Lovely idea. But so far as I know – though it’s very much hoped that I’ll be rapidly informed otherwise – it is this goggle-eyed wordsmith focused on his ancient computer screen who is still the only cruiser-racer skipper who has completed the Dun Laoghaire to Dingle Race, and then cruised on round Ireland.
We did it in handy stages, leaving the boat in Dingle for ten days after the race was completed to return home to the word-production coalface, then going on to leave her on a mooring we’d laid at Arbear at the head of Clifden Bay after we’d cruised the Aran Islands and Connemara in detail, followed by another return home for the manufacture of merchandisable verbiage. Then the third stage was home to Howth round the top, with Donegal doing its best to rival Kerry for dramatic scenery.
However, that was all a very long time ago. In fact, it was so long ago it was the first time I’d sailed with a proper pair of Dubarry Shamrock Goretex boots. I’d previously had an experimental leaky pair from a different manufacturer with which I’d persisted for years, so I can still remember the sheer joy of dry warm feet whatever the weather after the genuine Dubarrys had been deployed.
But enough of such ramblings - even if it does serve to remind us of the way the Dun Laoghaire to Dingle Race has become a much-loved part of our sailing world. And as for the reason for people not cruising on round Ireland when being in Dingle leaves them so handily placed for continuing the circuit - the answer is simple. The fact is that the course of almost 300 miles has taken them as swiftly as possible past some of the most glorious cruising places in Ireland, and the only way the skipper can keep his shipmates plugging on is by swearing on all that is holy that they’ll cruise gently back the same way in a much more civilised style.
In such circumstances, you’re whistling against the wind in trying to sell the coast of Connacht as the more interesting way to get home. Yet from an early stage, even the notion of the Dingle dash as having a strong cruising orientation hasn’t really held up for a significant part of the entry. People go into it with every intention of winning, and the talk of conveniently positioning the boat for a spot of cruising in Kerry and West Cork has only been smoke and mirrors.
The pace was set from the off in 1993, when the winner was Richard Burrows’ Sigma 36 Black Pepper. In subsequent years, she was cruised to Greenland and other Godforsaken spots in the ownership of fellow Malahide sailor Peter Killen, so Black Pepper has a boat history which must make her the best-used Sigma 36 ever. Certainly for the Dingle dash of 1993, skipper Burrows shipped aboard the formidable talents of Peter Wilson and Robert Dix as the main occupants of the driving seat, and Black Pepper had a wellnigh perfect race.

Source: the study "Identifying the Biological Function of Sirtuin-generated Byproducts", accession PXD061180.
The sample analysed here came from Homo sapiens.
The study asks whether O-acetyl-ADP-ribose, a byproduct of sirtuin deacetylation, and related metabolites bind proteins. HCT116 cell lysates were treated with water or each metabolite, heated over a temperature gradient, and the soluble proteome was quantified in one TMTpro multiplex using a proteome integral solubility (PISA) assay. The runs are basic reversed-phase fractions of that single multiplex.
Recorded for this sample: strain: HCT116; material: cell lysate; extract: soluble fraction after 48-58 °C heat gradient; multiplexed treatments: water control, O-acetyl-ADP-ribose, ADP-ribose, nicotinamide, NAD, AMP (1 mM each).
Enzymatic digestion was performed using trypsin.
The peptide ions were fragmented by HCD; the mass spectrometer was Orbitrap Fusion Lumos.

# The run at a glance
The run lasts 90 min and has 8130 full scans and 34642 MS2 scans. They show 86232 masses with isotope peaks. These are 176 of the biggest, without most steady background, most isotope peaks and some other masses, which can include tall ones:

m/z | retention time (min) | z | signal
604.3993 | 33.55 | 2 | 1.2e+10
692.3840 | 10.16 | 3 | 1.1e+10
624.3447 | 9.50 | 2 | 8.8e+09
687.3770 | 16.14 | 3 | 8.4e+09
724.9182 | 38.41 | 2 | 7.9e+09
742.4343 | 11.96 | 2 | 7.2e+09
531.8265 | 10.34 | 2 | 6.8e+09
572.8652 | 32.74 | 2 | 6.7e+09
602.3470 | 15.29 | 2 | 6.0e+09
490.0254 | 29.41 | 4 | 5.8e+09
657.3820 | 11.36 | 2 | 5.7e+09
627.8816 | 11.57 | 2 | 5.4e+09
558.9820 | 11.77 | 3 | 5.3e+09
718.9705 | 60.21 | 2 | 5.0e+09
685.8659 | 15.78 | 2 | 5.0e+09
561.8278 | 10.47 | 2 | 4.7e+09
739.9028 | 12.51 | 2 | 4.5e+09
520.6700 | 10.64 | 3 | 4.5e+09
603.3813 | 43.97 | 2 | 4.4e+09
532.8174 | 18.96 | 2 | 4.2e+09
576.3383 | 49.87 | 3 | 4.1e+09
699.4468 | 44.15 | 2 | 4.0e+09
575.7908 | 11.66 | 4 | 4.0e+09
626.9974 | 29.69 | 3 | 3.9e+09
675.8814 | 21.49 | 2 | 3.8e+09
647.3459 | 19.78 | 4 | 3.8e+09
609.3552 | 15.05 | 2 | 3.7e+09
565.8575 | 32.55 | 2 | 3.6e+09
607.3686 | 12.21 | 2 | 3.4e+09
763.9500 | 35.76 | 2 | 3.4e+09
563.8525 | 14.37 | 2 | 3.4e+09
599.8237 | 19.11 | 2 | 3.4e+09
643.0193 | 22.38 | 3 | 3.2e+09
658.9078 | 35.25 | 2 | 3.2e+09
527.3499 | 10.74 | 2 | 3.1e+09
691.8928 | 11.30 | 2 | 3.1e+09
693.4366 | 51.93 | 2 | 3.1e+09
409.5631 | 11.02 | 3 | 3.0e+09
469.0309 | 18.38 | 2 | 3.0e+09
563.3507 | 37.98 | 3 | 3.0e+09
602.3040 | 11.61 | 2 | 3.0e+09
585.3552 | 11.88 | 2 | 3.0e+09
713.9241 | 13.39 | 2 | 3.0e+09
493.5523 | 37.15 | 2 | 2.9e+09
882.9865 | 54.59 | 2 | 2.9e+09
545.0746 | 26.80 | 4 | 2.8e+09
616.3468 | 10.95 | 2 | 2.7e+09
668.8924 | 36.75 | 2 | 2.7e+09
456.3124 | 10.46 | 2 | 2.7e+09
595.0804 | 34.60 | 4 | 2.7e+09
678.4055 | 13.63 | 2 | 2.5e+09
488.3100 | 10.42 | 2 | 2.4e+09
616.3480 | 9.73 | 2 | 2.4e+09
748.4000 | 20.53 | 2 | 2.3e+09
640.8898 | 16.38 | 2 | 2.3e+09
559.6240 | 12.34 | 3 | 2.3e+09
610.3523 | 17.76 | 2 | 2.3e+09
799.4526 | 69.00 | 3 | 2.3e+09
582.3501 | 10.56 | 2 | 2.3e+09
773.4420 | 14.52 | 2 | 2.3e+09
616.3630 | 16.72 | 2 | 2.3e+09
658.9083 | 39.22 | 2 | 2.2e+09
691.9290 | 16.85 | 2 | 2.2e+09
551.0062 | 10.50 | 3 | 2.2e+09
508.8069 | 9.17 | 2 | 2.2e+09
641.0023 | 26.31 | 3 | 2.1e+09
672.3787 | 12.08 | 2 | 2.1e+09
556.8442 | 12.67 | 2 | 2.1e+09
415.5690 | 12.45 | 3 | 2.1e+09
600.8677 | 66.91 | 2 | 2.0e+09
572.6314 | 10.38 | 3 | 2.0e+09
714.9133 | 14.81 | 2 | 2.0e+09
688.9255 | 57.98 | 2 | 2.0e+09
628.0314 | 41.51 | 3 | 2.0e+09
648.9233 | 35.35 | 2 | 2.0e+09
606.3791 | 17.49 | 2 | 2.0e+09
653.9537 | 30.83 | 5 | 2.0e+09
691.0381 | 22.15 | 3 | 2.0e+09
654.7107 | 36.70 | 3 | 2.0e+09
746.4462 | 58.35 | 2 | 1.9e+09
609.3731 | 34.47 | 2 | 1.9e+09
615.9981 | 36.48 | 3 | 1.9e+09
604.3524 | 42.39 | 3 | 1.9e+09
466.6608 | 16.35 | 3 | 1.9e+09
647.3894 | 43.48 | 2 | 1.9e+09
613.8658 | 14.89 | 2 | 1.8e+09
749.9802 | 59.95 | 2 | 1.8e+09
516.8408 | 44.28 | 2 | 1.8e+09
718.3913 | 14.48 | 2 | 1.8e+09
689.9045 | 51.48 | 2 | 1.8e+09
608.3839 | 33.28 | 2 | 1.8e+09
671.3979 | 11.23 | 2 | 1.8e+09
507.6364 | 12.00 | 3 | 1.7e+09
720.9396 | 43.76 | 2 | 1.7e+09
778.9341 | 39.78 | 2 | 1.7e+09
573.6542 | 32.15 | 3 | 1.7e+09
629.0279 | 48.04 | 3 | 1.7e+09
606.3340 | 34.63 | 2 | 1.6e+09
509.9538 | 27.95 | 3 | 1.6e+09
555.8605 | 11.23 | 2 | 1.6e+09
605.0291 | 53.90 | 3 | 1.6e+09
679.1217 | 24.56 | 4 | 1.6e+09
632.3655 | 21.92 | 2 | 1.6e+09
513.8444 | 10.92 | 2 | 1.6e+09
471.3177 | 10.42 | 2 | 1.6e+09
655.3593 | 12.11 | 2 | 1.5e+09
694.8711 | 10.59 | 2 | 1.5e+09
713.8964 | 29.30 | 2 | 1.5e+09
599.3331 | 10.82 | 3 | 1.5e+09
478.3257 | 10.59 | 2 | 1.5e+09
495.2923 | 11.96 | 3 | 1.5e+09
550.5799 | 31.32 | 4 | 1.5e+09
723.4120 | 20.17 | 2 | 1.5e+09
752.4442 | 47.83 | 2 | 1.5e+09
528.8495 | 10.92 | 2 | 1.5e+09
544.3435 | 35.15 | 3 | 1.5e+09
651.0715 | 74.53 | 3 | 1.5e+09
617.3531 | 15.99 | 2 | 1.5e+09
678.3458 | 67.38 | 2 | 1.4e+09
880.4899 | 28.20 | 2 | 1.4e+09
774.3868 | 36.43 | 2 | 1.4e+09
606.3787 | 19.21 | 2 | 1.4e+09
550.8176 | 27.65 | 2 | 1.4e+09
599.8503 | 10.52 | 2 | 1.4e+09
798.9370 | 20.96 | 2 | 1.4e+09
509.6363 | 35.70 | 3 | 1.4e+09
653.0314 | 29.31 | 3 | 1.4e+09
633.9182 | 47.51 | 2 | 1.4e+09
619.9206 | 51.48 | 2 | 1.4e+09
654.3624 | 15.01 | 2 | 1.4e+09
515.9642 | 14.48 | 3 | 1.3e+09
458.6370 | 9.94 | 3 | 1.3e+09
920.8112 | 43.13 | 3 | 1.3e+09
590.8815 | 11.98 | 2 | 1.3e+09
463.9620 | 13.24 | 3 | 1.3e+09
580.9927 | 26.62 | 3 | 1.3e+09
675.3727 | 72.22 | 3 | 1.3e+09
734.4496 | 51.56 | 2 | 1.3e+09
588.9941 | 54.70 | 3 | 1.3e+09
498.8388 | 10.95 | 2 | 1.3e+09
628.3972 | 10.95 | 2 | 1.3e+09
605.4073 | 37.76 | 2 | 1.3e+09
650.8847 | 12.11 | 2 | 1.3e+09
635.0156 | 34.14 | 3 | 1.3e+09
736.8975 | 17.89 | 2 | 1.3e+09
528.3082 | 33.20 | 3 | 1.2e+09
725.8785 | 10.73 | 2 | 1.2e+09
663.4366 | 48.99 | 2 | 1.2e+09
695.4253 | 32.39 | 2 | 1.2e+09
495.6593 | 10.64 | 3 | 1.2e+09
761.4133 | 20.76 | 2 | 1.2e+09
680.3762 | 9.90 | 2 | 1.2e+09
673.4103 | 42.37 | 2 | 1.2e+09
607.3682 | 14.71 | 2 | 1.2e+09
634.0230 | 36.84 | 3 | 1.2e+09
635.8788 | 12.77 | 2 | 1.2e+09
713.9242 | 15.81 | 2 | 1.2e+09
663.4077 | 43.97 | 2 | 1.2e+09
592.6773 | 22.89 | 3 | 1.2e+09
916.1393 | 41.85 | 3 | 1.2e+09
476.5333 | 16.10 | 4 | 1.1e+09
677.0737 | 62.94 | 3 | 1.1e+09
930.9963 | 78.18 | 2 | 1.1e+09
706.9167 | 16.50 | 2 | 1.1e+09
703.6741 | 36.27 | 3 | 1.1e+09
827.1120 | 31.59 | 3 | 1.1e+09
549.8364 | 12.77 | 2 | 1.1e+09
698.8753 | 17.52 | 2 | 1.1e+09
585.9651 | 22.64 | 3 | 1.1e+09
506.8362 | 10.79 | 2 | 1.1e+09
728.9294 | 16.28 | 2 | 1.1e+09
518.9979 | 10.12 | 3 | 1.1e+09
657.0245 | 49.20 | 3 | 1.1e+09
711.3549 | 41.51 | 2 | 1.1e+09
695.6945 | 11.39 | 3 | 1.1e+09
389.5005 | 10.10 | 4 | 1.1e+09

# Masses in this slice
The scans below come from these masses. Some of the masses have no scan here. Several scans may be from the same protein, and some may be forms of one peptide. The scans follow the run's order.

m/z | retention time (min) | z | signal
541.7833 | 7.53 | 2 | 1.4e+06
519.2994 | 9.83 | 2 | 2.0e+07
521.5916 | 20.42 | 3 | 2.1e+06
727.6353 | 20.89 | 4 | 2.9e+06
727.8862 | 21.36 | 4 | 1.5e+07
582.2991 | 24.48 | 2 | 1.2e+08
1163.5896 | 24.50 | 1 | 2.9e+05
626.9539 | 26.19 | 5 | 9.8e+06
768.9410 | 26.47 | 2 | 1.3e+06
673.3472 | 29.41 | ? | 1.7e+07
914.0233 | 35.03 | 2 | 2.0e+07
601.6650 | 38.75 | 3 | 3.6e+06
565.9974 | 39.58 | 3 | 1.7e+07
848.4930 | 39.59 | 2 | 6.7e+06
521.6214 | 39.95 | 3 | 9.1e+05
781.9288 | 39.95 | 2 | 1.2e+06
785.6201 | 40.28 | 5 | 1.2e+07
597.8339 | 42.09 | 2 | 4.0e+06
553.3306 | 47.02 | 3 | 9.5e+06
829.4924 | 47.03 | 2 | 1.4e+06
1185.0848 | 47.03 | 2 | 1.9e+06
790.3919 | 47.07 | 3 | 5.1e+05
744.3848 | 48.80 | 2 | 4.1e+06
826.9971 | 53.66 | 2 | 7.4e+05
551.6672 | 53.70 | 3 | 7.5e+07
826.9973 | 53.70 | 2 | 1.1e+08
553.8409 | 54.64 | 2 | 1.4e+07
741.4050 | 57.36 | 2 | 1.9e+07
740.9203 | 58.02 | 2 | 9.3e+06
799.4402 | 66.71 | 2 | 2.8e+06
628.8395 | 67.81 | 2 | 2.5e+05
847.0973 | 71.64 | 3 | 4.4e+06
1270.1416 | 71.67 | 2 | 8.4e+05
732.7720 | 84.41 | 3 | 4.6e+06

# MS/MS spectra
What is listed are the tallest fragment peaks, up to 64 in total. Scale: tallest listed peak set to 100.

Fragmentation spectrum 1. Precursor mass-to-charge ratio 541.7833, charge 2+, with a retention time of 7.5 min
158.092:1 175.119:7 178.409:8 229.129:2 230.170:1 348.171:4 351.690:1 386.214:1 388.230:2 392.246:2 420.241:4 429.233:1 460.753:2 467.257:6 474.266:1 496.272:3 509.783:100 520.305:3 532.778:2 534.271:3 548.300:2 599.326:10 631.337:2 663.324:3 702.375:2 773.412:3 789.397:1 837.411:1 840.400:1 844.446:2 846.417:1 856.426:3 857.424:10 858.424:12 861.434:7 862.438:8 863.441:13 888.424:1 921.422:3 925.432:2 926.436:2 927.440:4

That said, at the riotous prize-giving afterwards – the Dingle prize-giving is always riotous, just relax and enjoy it – Black Pepper’s skipper gave a wildly funny speech which he rounded out by presenting Robert Dix with the Golden Blanket Award. As to what was meant by that I haven’t a clue, so you’ll have to ask Dixie himself. But as he has been winning major awards of every kind since 1970 when he became the youngest ever Helmsmans Champion, the Golden Blanket goes well in his trophy cabinet.
With the first race off to such a humdinger inauguration, the vision of the founders had been justified. Well, perhaps “vision” is overstating it. At this week’s launching of the 2017 staging, which will be on June 14th, longtime organiser Martin Crotty revealed that the idea of the Dingle Race came about almost by misadventure.
He and fellow owner Peter Cullen had been doing the 1992 Round Ireland Race with their hefty Sigma 41 Koala, and in slugging up the west coast into a particularly unpleasant northerly (I remember that one too), their mainsail went into several pieces on the latitude of Loop Head, so they retired and ran back to Dingle, a place they didn’t know at all.
They got to know it very well indeed over the next day or two, and the hospitality the little West Kerry port meted out to them – with the Dingle Skellig Hotel more or less providing open house – soon got them thinking that a race there rather than sailing all the way round the Emerald Isle would be an interesting alternative in the years when the biennial Round Ireland Race from Wicklow was not being staged.
Such ideas seem marvellous over a pint or three as midnight draws on, then fade from the memory. But there was some special chemistry already at work between the can-do Dun Laoghaire sailors and the maritime-minded folk of Dingle. Perhaps it’s because both ports think they’re the hub of the universe…… Whatever the secret ingredient, by 1993 in Dingle Harbour, Master Brian Farrell was ready to welcome the fleet, a new marina was in the making, and Dingle was on the cusp of an entirely new era.